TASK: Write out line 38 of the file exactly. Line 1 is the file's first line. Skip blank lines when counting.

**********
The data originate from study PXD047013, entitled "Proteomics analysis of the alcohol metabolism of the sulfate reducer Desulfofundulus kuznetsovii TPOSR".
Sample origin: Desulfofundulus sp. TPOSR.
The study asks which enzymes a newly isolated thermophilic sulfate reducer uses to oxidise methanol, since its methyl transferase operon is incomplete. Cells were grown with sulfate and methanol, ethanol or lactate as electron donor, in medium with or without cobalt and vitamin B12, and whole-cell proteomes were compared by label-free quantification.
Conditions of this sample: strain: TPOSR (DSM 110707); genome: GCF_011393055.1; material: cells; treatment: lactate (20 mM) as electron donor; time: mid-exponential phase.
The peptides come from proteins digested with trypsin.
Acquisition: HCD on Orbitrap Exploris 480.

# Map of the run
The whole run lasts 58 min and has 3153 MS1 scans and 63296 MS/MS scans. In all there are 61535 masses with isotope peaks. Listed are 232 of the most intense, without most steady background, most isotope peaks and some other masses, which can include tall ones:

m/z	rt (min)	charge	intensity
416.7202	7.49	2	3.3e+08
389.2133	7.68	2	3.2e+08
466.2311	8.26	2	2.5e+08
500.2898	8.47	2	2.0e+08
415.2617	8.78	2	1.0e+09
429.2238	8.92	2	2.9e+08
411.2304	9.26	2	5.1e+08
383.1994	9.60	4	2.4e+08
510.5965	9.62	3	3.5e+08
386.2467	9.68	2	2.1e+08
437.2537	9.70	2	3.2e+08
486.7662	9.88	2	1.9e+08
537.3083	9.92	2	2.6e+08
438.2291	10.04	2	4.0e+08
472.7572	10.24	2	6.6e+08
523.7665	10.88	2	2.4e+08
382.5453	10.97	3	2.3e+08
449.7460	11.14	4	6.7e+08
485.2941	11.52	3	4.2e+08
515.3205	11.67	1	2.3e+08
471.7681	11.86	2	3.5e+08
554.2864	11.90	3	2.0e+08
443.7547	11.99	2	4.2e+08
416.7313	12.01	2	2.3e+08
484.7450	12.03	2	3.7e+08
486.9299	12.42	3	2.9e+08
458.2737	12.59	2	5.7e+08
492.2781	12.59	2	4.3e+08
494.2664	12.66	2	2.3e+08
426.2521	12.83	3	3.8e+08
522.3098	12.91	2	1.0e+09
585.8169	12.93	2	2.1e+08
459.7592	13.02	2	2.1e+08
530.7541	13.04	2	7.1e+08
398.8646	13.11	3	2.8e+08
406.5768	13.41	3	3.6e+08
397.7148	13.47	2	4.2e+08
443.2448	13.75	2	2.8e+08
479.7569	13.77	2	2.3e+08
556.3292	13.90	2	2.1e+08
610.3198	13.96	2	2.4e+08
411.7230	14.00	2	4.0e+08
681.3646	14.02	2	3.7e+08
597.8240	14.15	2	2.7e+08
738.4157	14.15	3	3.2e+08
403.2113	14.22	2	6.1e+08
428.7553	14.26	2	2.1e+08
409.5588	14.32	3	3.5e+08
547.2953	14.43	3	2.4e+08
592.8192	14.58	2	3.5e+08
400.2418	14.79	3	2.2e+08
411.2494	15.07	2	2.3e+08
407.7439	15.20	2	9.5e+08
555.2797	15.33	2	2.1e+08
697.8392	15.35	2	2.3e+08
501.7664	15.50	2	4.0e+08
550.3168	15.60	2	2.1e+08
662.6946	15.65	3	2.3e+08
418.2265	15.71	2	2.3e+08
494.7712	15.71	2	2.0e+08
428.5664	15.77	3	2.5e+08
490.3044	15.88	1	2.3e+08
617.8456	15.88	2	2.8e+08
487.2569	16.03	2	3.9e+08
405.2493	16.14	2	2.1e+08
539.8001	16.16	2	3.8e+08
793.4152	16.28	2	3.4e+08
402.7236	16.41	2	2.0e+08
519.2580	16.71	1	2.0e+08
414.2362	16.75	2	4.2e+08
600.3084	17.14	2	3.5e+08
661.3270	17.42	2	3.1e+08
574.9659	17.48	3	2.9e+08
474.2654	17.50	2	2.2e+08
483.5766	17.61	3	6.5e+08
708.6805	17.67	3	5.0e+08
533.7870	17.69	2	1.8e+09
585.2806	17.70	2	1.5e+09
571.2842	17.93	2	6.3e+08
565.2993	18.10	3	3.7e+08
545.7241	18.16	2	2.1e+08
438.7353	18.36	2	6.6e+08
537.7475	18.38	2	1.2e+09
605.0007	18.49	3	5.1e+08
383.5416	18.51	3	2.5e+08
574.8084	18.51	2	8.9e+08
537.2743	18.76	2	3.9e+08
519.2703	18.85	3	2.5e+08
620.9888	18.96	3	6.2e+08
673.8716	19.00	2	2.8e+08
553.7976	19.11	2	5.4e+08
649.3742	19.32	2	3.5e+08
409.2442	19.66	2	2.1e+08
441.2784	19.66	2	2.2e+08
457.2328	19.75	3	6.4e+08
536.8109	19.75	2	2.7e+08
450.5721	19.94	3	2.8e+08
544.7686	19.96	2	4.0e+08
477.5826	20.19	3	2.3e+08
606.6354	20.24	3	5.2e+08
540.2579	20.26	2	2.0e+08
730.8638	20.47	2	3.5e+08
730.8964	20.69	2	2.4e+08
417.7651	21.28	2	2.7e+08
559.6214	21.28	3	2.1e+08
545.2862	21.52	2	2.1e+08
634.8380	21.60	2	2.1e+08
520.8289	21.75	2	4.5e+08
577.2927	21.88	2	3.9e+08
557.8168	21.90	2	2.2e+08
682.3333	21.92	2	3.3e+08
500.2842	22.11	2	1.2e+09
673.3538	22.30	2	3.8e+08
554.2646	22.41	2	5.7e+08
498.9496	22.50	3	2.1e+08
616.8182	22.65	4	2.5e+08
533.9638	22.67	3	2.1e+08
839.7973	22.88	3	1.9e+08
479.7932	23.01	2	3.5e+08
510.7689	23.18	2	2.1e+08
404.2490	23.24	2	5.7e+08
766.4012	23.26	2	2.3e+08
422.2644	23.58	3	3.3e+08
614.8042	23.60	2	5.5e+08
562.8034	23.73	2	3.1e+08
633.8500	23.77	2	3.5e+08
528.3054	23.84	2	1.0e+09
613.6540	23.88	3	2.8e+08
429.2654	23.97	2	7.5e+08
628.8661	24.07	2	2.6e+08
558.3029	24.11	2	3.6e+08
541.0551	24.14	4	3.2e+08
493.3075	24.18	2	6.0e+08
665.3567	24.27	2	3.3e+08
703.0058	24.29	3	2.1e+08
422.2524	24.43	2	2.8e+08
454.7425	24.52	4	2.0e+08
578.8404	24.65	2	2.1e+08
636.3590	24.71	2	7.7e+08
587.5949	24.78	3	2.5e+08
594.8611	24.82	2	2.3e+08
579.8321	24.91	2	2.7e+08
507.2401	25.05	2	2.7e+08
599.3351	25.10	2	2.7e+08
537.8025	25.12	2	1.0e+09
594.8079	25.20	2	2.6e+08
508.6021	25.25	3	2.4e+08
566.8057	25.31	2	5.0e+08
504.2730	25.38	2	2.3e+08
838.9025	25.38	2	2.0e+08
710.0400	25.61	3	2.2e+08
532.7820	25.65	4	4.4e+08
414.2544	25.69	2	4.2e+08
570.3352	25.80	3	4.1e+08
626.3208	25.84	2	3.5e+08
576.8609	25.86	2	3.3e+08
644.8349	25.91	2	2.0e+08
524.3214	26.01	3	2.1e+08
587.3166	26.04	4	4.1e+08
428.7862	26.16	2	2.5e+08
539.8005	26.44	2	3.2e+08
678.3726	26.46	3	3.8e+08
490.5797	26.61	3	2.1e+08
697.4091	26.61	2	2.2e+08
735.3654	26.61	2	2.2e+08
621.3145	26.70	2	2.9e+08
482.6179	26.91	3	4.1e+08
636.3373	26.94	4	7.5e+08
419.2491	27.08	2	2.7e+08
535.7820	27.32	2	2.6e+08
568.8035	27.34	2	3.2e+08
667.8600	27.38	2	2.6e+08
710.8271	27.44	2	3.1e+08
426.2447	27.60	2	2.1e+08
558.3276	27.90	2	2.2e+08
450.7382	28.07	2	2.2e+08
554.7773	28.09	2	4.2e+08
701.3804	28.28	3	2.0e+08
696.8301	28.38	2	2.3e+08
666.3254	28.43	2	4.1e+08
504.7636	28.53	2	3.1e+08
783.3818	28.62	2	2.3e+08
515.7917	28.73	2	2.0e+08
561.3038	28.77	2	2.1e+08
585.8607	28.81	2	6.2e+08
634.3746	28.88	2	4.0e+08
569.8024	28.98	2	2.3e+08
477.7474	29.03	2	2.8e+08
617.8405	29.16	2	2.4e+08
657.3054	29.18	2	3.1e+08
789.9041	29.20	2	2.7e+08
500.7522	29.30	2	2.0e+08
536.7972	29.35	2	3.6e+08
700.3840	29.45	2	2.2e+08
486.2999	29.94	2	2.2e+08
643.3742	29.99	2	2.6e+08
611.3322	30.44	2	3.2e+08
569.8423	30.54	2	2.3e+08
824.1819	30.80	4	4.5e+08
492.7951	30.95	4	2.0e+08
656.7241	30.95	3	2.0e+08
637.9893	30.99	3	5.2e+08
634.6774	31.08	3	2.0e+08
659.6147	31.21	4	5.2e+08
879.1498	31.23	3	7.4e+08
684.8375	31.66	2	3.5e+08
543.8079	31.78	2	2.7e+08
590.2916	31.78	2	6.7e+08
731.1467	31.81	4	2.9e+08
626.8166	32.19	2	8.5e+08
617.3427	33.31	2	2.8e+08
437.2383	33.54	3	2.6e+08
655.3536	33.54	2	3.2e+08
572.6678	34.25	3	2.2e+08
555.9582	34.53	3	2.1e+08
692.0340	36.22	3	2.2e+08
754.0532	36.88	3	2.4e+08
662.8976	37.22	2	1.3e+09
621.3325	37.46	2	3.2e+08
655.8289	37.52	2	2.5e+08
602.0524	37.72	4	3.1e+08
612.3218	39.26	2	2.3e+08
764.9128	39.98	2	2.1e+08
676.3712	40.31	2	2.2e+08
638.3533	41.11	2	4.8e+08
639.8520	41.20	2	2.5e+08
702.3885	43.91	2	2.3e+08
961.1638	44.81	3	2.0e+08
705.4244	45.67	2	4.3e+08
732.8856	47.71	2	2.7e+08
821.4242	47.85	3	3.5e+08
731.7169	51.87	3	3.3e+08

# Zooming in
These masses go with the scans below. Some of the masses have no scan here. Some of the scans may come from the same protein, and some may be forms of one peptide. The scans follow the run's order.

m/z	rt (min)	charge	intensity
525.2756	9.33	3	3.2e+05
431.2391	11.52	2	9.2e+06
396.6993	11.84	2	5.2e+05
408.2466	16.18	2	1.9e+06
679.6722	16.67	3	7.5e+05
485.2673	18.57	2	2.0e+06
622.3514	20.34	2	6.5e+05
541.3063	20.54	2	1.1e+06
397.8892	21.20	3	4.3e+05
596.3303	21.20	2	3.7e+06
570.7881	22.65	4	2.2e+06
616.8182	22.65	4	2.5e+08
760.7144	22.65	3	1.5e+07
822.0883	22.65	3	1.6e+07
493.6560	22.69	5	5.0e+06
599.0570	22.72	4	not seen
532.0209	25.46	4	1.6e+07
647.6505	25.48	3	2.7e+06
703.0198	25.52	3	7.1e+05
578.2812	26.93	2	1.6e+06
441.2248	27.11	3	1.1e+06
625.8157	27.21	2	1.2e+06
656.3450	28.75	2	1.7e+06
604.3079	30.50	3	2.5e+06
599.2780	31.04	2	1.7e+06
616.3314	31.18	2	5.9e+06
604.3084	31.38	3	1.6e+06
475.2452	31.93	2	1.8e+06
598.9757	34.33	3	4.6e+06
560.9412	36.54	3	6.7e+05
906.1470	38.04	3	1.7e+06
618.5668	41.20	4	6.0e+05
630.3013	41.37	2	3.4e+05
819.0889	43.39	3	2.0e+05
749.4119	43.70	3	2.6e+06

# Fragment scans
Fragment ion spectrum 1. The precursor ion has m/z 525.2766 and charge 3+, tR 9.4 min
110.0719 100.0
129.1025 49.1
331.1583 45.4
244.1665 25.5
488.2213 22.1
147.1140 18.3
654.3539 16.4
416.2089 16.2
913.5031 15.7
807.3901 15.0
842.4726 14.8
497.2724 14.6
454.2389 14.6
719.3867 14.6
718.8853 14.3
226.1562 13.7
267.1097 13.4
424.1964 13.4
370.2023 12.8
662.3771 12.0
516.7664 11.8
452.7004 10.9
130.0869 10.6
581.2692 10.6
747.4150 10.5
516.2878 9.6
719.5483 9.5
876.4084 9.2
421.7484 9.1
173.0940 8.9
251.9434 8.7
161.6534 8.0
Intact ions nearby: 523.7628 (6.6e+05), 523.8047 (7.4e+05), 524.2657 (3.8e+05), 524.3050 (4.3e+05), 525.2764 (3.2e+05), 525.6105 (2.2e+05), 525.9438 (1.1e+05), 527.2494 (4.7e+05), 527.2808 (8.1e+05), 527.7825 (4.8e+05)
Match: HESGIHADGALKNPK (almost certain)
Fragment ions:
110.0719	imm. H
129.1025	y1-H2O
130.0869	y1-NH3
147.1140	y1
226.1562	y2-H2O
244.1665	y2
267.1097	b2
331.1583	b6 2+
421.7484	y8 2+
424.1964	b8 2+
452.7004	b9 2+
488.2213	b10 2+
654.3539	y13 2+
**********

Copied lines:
494.2664	12.66	2	2.3e+08